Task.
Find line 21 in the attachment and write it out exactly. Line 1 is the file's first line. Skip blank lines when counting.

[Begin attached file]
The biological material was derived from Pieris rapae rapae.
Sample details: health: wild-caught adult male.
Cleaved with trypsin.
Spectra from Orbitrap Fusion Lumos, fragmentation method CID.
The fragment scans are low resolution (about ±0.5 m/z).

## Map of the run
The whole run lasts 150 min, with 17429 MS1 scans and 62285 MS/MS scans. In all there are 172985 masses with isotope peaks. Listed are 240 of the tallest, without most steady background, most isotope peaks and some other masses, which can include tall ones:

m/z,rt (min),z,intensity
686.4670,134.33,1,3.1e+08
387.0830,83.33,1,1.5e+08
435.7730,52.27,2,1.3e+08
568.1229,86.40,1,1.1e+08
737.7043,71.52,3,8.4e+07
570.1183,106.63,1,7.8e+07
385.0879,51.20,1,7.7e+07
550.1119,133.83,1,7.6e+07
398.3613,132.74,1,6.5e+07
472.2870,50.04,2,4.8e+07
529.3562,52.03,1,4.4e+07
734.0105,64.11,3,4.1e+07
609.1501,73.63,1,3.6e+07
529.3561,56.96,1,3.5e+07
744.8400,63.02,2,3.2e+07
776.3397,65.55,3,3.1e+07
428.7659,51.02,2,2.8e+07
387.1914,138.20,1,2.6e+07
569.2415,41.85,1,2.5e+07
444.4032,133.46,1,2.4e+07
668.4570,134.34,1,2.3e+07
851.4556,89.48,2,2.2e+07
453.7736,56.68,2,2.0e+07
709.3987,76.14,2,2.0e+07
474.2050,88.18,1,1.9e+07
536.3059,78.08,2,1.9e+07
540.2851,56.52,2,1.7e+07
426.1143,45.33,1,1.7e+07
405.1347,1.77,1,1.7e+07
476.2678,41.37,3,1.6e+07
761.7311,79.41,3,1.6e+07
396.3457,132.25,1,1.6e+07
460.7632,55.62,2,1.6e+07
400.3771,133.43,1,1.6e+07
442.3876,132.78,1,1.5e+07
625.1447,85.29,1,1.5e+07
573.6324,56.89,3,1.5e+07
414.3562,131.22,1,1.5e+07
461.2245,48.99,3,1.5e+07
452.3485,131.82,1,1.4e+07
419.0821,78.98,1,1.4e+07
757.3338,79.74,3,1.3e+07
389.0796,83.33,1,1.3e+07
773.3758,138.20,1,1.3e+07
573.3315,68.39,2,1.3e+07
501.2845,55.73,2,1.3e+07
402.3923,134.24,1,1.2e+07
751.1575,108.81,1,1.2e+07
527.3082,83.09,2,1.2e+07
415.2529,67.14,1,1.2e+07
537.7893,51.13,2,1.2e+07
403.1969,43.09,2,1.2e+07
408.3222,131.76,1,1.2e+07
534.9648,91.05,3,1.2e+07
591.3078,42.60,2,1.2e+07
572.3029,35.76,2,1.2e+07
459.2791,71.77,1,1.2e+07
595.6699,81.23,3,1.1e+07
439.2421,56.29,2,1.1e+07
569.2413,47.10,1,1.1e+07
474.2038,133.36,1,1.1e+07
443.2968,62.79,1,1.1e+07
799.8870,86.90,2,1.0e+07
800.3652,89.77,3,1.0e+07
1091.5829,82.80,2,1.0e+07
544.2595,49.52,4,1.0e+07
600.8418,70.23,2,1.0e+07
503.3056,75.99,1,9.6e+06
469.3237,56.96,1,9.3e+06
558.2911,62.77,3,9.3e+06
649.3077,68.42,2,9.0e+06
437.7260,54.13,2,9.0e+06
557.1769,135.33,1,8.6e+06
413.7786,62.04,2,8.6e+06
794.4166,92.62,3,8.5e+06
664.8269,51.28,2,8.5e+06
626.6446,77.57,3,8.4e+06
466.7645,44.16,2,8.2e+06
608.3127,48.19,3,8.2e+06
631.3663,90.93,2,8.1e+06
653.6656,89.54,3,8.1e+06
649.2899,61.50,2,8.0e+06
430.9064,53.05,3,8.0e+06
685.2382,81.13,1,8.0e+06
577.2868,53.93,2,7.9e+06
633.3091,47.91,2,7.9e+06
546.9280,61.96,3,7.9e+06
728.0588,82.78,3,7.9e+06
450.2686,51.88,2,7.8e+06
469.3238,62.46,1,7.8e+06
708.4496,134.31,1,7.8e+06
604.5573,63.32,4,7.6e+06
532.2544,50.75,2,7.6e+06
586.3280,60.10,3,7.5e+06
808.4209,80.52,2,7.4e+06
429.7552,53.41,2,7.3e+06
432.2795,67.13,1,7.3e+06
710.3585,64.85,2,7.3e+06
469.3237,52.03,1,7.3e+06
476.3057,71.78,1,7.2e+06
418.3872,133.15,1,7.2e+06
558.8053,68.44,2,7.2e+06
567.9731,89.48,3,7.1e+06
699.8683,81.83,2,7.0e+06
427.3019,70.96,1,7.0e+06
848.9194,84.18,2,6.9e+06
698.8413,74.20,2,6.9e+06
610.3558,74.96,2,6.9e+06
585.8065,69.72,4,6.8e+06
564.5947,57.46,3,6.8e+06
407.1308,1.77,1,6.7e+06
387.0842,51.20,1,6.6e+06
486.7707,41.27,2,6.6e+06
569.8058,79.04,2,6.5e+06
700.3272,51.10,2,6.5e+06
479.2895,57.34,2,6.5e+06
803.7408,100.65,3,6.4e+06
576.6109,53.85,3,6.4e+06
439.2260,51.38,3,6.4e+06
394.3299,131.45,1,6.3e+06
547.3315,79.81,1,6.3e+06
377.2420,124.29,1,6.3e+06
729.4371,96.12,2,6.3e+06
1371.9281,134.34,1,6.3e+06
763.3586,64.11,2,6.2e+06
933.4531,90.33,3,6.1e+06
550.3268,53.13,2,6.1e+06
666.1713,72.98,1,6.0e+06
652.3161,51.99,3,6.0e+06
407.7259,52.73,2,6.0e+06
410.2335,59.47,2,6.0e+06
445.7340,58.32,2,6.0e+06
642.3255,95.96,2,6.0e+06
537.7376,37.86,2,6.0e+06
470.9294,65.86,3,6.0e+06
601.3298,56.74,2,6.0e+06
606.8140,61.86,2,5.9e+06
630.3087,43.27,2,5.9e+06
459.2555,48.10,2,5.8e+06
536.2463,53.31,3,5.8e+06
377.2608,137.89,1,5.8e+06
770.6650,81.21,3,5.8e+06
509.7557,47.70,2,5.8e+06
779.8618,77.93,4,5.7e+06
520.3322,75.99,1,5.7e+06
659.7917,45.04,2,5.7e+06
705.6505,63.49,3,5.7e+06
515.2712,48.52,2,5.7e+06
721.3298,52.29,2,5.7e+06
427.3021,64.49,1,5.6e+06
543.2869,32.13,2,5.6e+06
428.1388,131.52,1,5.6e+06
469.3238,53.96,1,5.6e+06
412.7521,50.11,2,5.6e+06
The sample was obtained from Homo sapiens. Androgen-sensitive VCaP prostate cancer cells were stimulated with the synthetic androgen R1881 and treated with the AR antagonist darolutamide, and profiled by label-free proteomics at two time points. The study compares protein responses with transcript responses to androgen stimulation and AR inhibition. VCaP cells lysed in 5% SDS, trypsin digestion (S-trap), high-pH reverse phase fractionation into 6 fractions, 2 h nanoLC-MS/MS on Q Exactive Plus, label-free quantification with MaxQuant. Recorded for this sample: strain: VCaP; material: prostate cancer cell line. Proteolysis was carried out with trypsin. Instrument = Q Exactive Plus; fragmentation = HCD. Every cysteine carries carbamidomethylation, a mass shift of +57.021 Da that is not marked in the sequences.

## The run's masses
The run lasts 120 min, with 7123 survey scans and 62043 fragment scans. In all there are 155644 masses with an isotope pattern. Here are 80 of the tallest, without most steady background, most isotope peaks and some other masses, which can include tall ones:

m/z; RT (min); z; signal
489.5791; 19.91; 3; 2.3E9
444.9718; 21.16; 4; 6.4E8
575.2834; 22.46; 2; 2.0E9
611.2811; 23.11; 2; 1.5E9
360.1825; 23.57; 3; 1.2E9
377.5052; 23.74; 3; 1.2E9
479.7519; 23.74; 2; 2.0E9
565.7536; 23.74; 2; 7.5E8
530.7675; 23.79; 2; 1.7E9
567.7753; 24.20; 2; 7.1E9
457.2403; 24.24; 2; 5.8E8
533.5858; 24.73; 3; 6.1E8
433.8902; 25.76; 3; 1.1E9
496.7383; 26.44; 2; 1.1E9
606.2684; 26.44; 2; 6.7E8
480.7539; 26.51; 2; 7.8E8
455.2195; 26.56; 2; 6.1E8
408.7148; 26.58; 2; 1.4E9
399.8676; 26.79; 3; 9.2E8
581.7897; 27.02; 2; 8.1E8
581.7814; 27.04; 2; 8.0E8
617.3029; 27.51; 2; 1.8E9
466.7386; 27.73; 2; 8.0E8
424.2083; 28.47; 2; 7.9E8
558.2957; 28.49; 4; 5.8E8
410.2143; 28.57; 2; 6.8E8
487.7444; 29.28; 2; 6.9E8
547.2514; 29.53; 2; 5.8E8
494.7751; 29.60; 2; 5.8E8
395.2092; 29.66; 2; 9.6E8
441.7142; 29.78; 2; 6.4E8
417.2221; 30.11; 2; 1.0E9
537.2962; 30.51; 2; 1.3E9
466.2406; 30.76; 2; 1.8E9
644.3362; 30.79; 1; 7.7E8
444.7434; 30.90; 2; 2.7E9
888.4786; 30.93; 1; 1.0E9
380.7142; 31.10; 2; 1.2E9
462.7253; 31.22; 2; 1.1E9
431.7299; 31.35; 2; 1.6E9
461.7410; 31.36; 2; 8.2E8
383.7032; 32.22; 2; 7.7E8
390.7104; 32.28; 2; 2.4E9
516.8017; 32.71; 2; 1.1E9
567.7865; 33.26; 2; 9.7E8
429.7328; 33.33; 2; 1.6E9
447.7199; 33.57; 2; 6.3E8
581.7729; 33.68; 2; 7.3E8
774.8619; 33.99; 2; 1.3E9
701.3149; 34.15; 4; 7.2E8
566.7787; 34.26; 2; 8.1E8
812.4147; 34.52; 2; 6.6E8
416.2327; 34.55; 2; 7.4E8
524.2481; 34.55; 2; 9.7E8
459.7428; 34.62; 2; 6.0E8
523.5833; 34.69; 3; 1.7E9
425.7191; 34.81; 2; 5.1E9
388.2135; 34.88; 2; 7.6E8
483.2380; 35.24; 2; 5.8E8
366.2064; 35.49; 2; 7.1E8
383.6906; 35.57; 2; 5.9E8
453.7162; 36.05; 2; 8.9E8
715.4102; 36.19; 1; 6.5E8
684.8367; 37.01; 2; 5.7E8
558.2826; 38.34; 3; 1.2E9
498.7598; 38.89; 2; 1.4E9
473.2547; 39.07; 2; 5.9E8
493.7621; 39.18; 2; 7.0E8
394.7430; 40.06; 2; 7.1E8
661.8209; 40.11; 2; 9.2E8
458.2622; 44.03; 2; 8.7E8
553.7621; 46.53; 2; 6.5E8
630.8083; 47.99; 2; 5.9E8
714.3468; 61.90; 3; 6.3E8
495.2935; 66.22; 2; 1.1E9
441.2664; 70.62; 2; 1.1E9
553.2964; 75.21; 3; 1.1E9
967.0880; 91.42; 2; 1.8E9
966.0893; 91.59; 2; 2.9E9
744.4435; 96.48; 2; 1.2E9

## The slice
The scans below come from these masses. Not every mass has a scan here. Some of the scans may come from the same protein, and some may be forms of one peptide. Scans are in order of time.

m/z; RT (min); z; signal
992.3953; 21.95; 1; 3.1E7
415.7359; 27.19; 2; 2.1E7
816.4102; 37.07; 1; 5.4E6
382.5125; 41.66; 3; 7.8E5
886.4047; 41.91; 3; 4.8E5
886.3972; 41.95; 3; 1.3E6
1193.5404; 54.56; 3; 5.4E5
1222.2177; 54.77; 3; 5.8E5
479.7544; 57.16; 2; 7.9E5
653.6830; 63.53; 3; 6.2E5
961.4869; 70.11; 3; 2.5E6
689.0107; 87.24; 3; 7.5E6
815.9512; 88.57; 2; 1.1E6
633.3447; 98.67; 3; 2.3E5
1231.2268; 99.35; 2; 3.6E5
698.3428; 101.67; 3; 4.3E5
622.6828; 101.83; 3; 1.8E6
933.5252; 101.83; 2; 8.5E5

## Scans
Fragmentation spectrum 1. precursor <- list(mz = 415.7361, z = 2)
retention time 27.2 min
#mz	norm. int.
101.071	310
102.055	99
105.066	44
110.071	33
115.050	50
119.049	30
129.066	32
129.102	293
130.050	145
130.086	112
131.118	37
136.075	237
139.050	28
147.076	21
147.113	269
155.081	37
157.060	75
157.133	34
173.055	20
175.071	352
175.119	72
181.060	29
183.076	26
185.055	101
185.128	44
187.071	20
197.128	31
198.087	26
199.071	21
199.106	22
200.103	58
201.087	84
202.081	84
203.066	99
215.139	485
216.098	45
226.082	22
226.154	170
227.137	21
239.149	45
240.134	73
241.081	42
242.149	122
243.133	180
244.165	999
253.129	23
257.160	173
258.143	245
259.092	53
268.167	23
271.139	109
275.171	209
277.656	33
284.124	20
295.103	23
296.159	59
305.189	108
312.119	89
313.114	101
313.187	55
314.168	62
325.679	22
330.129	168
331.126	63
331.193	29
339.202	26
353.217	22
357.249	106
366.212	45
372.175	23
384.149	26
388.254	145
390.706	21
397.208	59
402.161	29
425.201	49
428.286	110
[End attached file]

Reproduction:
609.1501,73.63,1,3.6e+07